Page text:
Floor votes power forward congressional, legislative redistricting maps



(The Center Square) – Congressional and legislative redistricting maps advanced in floor votes, respectively, of the North Carolina Senate and House of Representatives on Tuesday.

Senators voted 28-18 along party lines to approve Senate Bill 757 to redraw the state’s 14 legislative districts. Democrats said the map violates both the Voting Rights Act and 14th Amendment.

Legislative leaders have said they intend to approve redistricting maps by the end of October, and could finish the work as soon as Wednesday.

SB757 is expected to shift the state’s congressional delegation from a 7-7 split between Republicans and Democrats to lean 10 districts toward Republicans, three toward Democrats, and create one toss-up district.

Sen. Jay Chaudhuri, D-Wake, was among several Democrats who said SB757 will result in “weakening black votes” in several areas of the state.

“The map separates heavily black precincts in east Greensboro … and lumps those residents with Randolph County that has a black population of less than 10%,” he said as one example.

Chaudhuri proposed an amendment to keep the congressional districts used in 2022 that was tabled with a party-line vote. That map was court-ordered and produced a split that a computer said was likely only 1.7% of 1,000 simulations.

North Carolina’s redistricting process is drawing national attention for its potential to shift the political landscape in Washington, where Republicans currently hold a slim 221-212 majority in the U.S. House, with vacancies in Rhode Island and Utah.

Senators also voted along party lines Tuesday to approve new state Senate districts, though an objection to third reading by Sen. Mike Woodard, D-Durham, means Senate Bill 758 still needs a final vote.

Sen. Warren Daniel, R-Burke, said out of the state’s 50 Senate districts, only seven in SB758 “have changed from the map used in 2022 with some political impact.” The map double-bunks two Senate Democrats, one in Wake County and another in Mecklenburg County.

Several Democrats questioned Daniel, the chief architect of the Senate map, on those changes and others that impact predominantly black precincts. Daniel said efforts were made to keep communities whole, when possible, and stressed “racial data was not used” to craft the boundaries.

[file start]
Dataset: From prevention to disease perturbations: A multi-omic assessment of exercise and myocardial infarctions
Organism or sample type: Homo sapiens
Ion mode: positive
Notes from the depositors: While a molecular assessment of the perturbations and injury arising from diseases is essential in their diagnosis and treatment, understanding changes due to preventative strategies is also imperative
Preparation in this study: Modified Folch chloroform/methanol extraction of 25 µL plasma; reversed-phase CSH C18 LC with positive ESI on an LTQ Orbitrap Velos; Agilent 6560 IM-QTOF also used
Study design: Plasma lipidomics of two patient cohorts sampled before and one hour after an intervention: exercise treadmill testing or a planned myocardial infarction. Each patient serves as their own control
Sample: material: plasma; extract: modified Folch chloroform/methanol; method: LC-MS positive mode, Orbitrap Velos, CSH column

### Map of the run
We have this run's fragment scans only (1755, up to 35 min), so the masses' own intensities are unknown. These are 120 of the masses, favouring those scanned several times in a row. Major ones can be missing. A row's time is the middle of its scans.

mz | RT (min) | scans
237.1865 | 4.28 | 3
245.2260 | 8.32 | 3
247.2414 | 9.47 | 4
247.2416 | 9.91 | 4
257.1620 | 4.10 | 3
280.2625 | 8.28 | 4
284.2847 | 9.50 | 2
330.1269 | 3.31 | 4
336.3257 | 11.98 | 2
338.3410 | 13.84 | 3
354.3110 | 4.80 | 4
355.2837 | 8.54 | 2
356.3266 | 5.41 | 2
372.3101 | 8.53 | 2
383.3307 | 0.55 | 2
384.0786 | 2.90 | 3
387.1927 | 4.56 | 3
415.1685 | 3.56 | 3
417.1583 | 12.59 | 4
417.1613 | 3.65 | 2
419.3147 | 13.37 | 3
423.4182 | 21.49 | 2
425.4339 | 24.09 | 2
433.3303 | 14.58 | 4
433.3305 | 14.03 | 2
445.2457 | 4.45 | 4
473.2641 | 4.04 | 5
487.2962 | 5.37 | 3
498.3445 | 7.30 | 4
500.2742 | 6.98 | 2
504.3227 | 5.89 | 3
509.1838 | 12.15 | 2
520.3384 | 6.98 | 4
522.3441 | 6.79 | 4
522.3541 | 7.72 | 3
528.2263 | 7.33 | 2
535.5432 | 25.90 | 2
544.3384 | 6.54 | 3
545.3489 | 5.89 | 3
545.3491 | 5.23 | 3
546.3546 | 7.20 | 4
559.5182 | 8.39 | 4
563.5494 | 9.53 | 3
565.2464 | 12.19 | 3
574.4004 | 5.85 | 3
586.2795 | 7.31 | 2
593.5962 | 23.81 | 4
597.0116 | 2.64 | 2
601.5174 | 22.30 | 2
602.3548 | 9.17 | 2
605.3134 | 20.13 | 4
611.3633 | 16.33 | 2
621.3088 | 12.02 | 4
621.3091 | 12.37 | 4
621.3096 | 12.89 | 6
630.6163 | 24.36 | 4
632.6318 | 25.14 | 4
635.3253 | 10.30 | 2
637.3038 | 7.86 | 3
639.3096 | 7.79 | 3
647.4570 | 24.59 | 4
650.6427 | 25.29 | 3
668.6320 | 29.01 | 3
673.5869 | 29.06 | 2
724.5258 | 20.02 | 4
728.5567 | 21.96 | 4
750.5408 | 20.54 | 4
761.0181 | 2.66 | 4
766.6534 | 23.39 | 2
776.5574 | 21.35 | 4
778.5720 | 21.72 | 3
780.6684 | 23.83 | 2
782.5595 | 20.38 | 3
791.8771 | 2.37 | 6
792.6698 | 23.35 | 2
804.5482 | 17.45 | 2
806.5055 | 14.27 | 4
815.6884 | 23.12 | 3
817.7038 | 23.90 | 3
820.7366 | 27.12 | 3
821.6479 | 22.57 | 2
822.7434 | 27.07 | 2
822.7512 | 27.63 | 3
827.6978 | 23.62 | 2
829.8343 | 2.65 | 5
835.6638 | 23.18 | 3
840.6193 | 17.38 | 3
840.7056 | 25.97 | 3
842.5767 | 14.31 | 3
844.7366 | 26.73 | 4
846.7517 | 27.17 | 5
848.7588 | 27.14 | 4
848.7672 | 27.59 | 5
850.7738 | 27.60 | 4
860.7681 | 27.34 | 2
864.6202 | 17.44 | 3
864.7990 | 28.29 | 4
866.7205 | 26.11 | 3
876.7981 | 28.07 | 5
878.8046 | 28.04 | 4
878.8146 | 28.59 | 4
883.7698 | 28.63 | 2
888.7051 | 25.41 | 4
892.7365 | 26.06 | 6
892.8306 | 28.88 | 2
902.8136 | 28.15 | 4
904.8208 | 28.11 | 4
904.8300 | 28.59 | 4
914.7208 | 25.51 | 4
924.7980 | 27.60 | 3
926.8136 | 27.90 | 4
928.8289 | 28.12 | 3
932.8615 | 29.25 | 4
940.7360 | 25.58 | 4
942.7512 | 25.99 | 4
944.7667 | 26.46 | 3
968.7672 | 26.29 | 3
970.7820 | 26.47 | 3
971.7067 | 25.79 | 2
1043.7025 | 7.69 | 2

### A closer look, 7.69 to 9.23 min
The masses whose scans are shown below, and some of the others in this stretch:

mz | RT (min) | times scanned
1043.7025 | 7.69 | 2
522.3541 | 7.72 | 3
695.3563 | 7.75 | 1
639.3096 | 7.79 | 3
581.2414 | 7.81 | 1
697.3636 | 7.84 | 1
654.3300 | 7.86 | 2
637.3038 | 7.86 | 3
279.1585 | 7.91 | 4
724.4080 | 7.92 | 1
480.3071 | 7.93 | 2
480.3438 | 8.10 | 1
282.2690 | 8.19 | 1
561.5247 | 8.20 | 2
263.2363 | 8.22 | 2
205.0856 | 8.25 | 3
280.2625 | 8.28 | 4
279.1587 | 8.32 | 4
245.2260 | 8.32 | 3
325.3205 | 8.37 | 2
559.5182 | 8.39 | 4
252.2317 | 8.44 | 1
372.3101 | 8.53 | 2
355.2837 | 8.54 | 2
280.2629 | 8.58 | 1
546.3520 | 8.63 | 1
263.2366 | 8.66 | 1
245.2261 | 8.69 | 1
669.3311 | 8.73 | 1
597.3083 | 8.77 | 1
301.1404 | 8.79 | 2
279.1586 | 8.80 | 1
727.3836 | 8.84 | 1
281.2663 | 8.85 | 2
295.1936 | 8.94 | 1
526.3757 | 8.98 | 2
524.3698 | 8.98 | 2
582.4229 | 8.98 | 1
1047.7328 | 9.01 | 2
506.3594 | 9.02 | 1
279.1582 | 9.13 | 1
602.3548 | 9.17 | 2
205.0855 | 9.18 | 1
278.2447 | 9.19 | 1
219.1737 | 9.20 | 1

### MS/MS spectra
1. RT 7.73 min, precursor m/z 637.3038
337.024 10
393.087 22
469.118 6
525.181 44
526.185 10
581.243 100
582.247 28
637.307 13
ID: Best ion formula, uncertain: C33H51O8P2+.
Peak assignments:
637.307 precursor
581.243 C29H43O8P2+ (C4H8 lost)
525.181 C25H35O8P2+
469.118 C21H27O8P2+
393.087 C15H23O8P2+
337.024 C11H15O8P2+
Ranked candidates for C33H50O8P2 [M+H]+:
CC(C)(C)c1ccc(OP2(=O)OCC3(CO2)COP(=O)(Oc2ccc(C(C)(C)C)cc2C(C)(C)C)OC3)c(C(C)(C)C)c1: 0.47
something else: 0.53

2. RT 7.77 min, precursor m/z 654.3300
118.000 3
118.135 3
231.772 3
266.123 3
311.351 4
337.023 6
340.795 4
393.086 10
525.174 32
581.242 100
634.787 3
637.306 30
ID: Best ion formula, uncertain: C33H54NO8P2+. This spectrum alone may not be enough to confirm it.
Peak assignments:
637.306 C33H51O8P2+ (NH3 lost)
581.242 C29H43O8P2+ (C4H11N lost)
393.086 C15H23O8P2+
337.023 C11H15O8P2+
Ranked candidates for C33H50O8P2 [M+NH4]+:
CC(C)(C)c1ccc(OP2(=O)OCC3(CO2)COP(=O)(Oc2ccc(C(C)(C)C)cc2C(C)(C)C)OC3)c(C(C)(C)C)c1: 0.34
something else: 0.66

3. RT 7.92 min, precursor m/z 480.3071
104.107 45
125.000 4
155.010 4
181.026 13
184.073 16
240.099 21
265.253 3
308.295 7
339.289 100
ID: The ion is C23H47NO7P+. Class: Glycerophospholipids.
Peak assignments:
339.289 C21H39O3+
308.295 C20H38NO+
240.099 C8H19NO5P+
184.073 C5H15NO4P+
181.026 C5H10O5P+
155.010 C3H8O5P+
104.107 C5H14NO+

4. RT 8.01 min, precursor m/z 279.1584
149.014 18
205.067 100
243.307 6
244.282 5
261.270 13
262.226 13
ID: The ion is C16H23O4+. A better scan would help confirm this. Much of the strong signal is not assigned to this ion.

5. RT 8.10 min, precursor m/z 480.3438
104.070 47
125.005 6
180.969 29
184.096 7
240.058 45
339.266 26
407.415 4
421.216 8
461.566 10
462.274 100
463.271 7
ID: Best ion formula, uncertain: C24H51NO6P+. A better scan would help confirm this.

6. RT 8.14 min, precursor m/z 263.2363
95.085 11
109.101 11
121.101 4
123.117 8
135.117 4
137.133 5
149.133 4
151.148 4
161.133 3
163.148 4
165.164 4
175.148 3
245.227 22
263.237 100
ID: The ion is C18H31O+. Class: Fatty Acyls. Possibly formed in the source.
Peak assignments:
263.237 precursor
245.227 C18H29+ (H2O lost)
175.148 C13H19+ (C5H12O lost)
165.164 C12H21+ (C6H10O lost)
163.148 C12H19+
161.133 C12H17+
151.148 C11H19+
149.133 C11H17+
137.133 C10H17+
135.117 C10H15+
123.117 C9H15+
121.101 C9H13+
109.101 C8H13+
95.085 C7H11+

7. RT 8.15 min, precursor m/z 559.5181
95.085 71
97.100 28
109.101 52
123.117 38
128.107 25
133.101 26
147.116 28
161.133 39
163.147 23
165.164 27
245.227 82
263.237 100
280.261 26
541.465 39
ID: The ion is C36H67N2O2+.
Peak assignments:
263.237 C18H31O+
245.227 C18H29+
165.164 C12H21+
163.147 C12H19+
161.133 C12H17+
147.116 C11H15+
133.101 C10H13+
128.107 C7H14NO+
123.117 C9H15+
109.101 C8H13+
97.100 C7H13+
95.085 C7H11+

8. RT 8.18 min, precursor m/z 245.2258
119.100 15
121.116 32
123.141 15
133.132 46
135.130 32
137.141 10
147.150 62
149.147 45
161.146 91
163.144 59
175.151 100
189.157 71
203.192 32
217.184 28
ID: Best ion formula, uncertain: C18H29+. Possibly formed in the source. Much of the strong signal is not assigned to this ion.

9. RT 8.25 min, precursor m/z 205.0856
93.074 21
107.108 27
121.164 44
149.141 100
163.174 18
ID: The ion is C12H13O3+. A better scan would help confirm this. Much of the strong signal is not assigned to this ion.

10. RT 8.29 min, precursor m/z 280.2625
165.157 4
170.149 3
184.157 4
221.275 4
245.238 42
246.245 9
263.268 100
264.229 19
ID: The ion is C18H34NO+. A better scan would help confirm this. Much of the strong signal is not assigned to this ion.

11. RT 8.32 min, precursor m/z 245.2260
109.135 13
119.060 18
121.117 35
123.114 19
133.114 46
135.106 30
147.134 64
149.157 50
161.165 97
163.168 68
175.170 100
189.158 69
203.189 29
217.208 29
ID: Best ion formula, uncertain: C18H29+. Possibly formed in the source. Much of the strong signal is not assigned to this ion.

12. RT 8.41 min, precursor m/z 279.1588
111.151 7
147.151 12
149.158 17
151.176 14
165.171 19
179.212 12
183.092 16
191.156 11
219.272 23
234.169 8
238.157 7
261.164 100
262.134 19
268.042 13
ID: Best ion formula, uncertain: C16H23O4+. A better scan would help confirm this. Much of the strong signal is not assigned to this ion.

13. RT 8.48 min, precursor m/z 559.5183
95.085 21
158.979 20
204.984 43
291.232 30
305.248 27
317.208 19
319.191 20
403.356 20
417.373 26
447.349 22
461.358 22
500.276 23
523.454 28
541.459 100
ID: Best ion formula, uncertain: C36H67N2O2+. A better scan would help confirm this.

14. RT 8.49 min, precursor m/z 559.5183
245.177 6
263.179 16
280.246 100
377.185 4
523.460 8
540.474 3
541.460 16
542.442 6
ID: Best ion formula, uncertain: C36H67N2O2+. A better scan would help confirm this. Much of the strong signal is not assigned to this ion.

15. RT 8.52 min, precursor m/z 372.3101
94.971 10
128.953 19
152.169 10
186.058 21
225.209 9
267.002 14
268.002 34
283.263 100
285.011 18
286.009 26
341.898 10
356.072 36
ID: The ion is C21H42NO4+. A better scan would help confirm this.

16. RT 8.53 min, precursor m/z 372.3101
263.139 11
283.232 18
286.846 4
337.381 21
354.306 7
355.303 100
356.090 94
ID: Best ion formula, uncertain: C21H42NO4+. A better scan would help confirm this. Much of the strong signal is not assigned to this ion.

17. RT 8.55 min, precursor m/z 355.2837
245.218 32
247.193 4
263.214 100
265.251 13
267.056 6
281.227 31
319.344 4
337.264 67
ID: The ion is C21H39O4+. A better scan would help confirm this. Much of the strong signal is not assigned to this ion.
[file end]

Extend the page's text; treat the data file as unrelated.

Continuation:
“I would suggest rather than us going down this road … we fix this thing while we have a chance,” said Senate Minority Leader Dan Blue of Wake County. “This map … does not satisfy the requirements (in law) and does not pass muster under the U.S. Constitution.”

In the lower chamber, House Bill 898 to redraw the state’s 120 House districts also passed along party lines with a vote of 62-44.

The House map, crafted by an Ohio consultant without racial data, ensures “no members who are running for reelection in North Carolina are double-bunked,” said Rep. Destin Hall, R-Caldwell.

Hall also pushed back on claims from activists and in the media that the state House map constitutes an egregious gerrymander, noting a “long term shift in the state politically.”

Democrats “are no longer competitive … in an overwhelming majority of counties in our state,” he said. “Since 2012, no Democratic candidate has won even 30 of 100 counties in a gubernatorial election.”

HB898 “simply reflects the unique political geography of North Carolina,” Hall said.

Republicans approved one amendment to the bill to address concerns about splitting Warren Wilson College in Swannanoa, swapping two precincts in Buncombe County to keep the campus whole.

Other proposed amendments from Democrats to address the Voting Rights Act were tabled along party lines. House Democrats raised many of the same concerns about Black voters as their counterparts in the upper chamber, though Hall countered there’s no evidence of “legally sufficient racially polarized voting” in North Carolina.

Several Democrats, including House Minority Leader Robert Reives of Durham County, also bemoaned a lack of transparency and cooperation in the map drawing process, despite several amendments requested by Democrats that were adopted in committee.

“This doesn’t give us representative government. Period.” Reives said.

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